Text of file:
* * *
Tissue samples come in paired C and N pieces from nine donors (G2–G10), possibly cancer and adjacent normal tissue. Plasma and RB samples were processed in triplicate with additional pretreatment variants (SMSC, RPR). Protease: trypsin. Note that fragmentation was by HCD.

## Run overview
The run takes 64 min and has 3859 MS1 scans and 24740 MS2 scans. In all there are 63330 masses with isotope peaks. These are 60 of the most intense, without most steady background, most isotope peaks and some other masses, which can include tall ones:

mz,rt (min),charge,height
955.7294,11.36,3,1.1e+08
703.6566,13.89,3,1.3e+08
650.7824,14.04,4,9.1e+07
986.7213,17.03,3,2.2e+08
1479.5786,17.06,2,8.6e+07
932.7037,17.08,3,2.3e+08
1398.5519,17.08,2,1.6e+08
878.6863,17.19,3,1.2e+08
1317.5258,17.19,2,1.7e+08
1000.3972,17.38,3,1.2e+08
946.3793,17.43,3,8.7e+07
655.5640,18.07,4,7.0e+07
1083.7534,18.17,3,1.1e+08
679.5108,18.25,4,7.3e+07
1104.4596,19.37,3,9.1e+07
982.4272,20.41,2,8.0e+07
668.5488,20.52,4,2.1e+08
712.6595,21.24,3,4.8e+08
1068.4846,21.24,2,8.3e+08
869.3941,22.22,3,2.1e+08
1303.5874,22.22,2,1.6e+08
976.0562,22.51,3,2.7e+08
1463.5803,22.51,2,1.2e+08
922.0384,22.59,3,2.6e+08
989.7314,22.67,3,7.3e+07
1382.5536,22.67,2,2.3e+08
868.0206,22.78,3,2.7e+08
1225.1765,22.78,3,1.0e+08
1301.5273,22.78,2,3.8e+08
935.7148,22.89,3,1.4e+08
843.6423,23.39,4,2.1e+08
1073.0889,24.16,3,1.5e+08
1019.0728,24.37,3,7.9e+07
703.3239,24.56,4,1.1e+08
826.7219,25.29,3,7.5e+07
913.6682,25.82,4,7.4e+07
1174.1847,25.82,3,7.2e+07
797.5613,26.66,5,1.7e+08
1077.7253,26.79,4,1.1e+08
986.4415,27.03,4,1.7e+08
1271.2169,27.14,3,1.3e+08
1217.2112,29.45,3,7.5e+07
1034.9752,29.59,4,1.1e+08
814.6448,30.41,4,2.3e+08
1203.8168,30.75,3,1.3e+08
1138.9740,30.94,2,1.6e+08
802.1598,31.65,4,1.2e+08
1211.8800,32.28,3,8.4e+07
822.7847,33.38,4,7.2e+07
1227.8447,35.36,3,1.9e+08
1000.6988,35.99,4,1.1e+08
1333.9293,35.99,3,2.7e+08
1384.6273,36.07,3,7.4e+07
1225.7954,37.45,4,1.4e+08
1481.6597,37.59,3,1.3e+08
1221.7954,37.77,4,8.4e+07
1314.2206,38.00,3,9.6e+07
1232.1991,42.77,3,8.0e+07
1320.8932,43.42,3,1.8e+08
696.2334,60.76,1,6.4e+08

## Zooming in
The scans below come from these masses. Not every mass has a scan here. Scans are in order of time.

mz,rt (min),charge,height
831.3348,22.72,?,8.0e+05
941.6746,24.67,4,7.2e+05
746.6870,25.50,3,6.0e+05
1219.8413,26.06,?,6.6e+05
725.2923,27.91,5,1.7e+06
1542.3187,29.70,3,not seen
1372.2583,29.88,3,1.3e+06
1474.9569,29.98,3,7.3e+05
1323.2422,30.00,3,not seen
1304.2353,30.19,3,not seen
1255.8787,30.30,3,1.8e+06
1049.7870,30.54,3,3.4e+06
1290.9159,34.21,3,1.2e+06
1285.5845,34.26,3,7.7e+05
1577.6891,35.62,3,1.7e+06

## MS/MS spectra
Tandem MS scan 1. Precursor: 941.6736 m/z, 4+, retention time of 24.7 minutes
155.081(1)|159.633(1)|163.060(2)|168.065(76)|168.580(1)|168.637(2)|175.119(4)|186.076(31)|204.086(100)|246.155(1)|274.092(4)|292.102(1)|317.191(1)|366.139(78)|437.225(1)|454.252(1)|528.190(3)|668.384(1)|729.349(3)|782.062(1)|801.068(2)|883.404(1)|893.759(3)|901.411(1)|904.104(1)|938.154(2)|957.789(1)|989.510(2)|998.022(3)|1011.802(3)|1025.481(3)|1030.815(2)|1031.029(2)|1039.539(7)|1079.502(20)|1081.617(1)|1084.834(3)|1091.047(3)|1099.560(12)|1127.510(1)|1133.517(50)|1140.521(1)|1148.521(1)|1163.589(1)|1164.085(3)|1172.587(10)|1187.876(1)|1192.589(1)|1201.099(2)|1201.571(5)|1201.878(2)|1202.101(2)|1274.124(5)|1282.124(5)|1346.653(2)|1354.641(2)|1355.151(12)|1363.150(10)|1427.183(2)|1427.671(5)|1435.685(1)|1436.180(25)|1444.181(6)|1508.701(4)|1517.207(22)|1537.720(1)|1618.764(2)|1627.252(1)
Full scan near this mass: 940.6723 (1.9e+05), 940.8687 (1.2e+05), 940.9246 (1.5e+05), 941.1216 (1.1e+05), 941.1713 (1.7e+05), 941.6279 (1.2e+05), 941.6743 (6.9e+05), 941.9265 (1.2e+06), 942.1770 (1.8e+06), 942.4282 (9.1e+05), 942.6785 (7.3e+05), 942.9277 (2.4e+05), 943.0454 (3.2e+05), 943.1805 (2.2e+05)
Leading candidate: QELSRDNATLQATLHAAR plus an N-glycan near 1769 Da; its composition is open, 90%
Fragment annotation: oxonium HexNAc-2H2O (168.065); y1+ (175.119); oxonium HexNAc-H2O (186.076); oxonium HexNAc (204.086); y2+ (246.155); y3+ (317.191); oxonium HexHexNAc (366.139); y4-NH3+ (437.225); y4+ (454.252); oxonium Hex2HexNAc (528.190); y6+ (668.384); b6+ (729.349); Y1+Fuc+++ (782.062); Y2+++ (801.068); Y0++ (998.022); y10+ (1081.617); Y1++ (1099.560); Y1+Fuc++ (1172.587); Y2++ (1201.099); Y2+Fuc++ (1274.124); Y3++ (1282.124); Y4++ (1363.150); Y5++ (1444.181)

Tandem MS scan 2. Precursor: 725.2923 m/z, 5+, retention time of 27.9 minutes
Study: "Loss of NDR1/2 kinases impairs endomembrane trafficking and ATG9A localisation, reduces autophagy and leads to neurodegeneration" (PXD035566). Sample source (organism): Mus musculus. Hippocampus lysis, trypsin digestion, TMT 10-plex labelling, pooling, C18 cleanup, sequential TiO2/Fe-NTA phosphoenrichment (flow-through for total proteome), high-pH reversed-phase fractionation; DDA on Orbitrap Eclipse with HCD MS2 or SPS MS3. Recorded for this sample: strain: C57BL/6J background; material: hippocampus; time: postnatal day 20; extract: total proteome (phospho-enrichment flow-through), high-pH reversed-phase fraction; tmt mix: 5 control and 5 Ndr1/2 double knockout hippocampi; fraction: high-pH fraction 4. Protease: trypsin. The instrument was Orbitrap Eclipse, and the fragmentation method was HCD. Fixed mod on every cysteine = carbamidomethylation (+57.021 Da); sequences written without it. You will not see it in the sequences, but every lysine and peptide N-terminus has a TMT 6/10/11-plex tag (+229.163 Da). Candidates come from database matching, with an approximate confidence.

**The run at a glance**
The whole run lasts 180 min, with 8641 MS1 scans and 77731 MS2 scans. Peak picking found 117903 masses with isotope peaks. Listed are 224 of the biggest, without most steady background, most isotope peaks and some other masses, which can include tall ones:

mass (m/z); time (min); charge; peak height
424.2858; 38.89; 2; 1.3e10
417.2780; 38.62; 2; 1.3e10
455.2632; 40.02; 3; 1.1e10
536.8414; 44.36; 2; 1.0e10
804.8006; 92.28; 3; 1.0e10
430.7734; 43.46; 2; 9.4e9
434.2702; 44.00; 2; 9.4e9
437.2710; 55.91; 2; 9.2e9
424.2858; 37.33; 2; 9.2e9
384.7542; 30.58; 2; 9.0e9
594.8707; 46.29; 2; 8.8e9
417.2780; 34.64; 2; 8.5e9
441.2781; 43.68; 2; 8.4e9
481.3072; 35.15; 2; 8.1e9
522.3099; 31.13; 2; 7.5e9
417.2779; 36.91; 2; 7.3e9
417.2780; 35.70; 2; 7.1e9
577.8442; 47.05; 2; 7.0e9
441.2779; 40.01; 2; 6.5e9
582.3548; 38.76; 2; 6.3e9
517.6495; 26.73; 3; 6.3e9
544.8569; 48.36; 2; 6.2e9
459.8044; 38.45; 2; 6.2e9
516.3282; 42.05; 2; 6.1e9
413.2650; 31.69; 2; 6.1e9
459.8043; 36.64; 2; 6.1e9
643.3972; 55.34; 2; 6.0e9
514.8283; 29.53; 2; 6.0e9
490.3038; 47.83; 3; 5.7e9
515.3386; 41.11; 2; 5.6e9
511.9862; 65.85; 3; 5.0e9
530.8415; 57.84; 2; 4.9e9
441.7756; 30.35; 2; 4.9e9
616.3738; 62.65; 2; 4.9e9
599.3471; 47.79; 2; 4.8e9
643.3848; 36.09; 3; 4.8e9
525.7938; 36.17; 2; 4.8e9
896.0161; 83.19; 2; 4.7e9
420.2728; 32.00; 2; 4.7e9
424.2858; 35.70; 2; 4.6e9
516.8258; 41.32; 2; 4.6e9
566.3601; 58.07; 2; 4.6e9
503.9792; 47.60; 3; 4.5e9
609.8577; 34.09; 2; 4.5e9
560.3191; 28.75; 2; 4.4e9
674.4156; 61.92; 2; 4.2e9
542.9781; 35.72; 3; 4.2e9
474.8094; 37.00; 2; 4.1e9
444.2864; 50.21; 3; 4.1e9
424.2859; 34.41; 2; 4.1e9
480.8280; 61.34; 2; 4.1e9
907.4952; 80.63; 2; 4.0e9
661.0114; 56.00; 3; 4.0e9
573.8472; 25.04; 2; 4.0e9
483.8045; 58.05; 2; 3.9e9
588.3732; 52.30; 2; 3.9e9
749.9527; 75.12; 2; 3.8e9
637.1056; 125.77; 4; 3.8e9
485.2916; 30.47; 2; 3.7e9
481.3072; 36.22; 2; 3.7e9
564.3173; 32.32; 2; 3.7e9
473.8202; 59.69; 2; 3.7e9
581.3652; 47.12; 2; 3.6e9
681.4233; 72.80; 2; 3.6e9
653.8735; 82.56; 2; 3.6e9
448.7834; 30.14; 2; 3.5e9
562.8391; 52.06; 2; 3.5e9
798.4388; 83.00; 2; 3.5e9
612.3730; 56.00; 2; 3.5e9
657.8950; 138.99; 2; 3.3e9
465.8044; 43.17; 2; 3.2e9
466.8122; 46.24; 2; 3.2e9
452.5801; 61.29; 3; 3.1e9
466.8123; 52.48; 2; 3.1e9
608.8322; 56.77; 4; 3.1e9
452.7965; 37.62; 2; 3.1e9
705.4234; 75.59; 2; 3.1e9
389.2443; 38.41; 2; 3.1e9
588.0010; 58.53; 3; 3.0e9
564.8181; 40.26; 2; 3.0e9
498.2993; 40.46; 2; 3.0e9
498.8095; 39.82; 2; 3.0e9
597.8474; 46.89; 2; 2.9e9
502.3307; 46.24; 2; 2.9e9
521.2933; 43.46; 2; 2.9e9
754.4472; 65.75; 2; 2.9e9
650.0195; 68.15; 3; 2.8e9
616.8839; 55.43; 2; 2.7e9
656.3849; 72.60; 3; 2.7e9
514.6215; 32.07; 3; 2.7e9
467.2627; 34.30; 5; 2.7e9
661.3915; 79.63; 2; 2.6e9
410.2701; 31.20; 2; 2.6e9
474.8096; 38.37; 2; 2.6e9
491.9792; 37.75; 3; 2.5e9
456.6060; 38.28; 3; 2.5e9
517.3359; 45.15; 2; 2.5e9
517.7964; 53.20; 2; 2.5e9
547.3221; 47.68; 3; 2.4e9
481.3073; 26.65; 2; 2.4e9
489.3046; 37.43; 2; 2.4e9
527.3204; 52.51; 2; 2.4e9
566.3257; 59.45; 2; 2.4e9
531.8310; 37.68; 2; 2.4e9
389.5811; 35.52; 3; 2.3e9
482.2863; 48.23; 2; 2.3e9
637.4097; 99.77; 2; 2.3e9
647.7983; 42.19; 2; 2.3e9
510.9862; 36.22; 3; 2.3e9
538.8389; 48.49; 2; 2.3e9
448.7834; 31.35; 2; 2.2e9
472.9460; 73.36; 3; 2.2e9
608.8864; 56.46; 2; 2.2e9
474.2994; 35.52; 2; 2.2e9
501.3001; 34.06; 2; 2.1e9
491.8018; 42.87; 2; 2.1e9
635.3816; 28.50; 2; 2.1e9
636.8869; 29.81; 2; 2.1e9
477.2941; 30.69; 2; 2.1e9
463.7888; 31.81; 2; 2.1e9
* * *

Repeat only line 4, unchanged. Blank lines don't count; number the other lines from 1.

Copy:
mz,rt (min),charge,height